LEE TASSEFF: They were random, and we never knew where they were coming from. Sometimes it was somebody from Korea who was here. The gentleman who hitchhiked from England just, you know, stopped into our door.

TURNER: I call them the Shawshank pilgrims.

MICHAEL DEMETRIADES: In order to immerse myself into the experience, I wanted to go with actual images, printed out images of the movie so that I could compare it back to the real scenes when I was actually there in person.

TURNER: Michael Demetriades lives in Florida and he flew to Mansfield for the Shawshank experience. Those images he mentioned, he printed 120 of them, carried them around in a binder. He also listened to the film's soundtrack as he went.

DEMETRIADES: Yeah. Well, you know, I don't want to sound like too much of an extremist but I was definitely prepared.

TURNER: The Shawshank pilgrims, of course, want to see the Reformatory. But the biggest draw for many of them, including Demetriades, sits about 15 miles south, in an old farm field.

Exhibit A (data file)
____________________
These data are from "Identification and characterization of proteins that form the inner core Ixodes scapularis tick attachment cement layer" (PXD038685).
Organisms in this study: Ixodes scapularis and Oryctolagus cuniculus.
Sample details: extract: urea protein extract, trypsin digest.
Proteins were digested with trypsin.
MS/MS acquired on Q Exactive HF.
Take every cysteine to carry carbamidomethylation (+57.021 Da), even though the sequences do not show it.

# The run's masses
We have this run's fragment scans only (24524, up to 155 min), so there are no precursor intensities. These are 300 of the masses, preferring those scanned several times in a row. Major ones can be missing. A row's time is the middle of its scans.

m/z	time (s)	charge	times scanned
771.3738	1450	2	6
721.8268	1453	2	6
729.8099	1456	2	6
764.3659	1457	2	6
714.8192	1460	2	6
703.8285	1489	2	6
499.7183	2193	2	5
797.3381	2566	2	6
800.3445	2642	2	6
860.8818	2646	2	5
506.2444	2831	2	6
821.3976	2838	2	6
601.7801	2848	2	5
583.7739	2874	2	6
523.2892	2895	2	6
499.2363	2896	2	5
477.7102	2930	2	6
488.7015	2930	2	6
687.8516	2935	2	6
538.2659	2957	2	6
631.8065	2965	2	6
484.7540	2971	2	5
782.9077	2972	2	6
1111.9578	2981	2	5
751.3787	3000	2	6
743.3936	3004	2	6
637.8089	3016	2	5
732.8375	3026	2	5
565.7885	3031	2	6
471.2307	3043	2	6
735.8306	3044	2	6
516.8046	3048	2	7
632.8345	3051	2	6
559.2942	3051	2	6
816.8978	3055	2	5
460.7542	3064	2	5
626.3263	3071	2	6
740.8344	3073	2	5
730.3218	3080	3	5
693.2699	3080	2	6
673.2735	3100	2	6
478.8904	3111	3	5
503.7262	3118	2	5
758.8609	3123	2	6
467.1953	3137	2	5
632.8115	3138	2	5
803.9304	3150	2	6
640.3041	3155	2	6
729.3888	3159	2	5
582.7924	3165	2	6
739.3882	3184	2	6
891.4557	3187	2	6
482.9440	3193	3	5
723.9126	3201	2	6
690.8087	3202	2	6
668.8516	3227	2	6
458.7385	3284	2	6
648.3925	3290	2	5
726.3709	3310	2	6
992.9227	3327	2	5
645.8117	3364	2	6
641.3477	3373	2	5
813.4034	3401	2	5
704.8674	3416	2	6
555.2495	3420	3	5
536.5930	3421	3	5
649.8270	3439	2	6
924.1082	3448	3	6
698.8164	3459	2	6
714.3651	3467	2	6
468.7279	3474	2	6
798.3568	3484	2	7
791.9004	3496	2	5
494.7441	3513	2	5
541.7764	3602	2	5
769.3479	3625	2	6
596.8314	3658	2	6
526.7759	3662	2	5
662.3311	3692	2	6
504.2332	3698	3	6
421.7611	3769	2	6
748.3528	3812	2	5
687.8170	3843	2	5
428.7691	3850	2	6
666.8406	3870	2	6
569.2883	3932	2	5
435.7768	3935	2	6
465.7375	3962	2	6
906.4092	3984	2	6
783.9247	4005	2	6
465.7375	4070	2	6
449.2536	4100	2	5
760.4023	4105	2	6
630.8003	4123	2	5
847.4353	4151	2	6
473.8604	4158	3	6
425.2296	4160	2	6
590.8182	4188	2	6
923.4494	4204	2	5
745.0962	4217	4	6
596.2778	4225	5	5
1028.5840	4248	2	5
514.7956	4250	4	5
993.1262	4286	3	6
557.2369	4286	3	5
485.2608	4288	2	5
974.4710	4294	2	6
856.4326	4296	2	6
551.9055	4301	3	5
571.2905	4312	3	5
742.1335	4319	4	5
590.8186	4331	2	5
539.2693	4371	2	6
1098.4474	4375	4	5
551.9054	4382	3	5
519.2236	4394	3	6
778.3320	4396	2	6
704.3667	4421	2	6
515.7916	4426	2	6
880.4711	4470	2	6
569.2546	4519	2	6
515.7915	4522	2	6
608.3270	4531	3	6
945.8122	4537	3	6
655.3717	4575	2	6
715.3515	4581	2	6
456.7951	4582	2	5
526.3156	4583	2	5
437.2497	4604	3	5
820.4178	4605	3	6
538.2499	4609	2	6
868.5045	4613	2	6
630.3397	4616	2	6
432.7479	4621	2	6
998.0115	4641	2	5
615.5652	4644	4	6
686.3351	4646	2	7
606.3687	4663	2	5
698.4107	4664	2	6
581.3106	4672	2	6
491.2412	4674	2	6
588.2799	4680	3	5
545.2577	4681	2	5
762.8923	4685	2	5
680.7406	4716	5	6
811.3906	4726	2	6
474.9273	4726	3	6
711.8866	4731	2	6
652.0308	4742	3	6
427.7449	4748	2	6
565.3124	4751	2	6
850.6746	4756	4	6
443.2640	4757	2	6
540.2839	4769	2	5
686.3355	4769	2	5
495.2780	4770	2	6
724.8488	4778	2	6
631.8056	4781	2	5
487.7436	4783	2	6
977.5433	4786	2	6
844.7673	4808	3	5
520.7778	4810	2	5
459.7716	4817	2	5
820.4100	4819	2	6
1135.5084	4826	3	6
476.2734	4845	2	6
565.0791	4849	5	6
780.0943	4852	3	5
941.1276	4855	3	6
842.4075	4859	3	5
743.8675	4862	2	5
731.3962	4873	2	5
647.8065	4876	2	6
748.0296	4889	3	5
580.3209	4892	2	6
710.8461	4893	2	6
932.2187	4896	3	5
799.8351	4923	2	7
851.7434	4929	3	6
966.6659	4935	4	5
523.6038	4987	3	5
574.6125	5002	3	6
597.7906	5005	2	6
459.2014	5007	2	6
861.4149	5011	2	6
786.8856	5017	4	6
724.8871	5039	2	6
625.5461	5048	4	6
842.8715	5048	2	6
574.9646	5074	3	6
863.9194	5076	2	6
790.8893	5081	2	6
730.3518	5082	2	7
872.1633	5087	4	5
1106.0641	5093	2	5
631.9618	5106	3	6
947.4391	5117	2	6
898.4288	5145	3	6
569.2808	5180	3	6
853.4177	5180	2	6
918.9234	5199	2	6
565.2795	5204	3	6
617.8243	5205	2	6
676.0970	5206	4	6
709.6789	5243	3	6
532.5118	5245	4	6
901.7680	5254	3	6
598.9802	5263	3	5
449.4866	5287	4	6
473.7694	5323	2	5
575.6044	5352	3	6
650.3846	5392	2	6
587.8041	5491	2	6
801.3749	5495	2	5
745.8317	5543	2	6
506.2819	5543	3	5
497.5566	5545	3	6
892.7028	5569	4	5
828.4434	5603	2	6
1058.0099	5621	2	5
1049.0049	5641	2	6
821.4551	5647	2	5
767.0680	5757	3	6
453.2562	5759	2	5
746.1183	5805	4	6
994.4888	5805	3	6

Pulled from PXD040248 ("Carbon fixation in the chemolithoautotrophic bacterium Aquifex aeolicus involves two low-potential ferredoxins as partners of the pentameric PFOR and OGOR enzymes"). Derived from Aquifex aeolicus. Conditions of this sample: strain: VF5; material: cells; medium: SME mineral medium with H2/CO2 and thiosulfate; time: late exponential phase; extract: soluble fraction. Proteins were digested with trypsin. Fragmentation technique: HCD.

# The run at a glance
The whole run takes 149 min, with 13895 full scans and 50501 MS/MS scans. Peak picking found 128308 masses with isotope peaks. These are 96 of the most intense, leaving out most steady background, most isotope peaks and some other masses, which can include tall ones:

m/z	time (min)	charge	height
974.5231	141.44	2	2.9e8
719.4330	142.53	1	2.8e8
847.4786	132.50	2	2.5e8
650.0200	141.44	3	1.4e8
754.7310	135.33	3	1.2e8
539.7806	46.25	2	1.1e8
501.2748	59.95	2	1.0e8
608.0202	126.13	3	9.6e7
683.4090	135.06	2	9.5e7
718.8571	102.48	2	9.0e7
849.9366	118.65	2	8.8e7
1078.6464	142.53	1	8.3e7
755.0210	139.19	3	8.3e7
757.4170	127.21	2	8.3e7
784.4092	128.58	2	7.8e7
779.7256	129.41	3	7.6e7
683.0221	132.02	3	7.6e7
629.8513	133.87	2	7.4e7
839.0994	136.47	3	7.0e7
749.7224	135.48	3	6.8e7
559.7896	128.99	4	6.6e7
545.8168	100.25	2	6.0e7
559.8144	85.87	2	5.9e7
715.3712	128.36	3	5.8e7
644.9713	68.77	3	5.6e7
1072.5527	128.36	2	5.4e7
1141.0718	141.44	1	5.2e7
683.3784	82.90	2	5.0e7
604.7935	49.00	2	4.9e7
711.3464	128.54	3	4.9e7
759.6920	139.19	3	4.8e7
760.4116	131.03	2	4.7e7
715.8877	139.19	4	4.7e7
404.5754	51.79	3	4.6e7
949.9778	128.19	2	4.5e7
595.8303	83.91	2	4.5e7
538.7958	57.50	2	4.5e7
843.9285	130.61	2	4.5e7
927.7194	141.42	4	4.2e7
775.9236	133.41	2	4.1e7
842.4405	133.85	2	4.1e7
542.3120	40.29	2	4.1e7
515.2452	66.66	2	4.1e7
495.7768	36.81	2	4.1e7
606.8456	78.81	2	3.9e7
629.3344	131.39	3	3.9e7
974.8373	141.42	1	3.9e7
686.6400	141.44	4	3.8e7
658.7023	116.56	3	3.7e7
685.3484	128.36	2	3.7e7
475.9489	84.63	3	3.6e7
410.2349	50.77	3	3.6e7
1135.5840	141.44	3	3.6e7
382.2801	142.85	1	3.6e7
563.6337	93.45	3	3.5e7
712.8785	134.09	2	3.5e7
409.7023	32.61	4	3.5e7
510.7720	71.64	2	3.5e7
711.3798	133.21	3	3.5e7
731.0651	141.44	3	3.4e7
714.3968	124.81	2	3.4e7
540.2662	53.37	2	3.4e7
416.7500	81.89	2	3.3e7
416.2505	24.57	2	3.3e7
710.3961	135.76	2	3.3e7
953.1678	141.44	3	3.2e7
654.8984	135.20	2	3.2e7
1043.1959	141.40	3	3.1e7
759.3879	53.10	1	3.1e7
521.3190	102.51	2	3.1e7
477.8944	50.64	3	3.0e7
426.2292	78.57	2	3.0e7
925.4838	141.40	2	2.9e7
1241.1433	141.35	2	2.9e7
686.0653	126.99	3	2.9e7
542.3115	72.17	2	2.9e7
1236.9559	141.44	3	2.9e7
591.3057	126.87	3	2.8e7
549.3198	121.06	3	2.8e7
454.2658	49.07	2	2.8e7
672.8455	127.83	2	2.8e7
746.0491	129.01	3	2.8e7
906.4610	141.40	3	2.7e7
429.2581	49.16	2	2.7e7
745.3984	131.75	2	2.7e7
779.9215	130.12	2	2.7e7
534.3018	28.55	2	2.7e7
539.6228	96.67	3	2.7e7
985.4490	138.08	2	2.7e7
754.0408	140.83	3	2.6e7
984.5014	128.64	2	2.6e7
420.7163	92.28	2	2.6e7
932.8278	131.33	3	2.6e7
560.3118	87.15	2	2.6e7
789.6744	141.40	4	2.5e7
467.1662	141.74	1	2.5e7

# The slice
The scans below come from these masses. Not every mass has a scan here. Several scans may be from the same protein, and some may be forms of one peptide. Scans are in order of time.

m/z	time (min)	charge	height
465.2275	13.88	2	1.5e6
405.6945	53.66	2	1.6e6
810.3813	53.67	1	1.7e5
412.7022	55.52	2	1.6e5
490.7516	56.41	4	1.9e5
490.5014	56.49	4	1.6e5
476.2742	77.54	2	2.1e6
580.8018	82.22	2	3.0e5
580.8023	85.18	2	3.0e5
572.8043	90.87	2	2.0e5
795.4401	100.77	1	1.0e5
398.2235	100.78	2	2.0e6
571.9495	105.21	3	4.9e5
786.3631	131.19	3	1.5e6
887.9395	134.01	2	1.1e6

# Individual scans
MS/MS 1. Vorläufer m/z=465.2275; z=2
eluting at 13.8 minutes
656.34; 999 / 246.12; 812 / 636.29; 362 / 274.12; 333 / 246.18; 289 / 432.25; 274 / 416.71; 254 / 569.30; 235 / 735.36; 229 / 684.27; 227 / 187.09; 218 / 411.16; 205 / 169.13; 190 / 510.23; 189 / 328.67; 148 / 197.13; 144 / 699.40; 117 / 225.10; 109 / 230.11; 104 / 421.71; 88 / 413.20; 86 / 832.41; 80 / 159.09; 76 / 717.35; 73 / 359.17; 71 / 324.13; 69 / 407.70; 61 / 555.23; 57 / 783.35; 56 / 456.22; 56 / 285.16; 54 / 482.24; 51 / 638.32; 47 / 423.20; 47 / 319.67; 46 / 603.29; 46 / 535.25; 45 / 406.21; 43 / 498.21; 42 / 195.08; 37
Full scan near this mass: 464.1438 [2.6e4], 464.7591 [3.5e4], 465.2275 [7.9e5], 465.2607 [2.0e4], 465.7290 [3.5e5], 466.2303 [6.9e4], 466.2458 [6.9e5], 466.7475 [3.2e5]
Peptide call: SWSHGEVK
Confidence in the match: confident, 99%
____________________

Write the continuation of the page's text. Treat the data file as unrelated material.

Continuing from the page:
(SOUNDBITE OF MOVIE, "THE SHAWSHANK REDEMPTION")

TIM ROBBINS: (as Andy Dufresne) If you ever get out of here, do me a favor.

MORGAN FREEMAN: (as Ellis Boyd Redding) Sure, Andy, anything.

ROBBINS: (as Andy Dufresne) There's a big hayfield up near in Buxton. Do you know where Buxton is?

FREEMAN: (as Ellis Boyd Redding) There's a lot of hayfields there.

ROBBINS: (as Andy Dufresne) One in particular. It's got a long rock wall with a big oak tree at the north end. It's like something out of a Robert Frost poem. It's where I asked my wife to marry me.

TURNER: That oak tree is at least 100 feet tall and 175 years old. And for many visitors, seeing it is a spiritual experience. Go to YouTube, and you'll find videos of people simply recording themselves driving by it.

SYBIL BURSKEY: It's almost like a cult following here. We get phone calls. We get visitations. You can always tell when someone's looking for the Shawshank tree because they come into the gift shop, and they kind of have a puzzled look on their face.

TURNER: That's Sybil Burskey. She's the administrative assistant at Malabar Farm State Park, which just happens to be across the road from the Shawshank tree. The tree's owner, a local attorney, is not amused by her tree's cult status. So, she put up a fence, but that hasn't stopped thousands of people from driving slowly down Pleasant Valley Road, snapping pictures or missing the tree and ending up confused in the Malabar Farm gift shop.

JODIE PUSTER: We launched the Shawshank trail three years ago.

TURNER: Jodie Puster works with Lee Tasseff in the Mansfield Visitors Bureau. They put together a brochure with a map to help visitors find all of Mansfield's Shawshank locations. But the trail is also a savvy bit of marketing.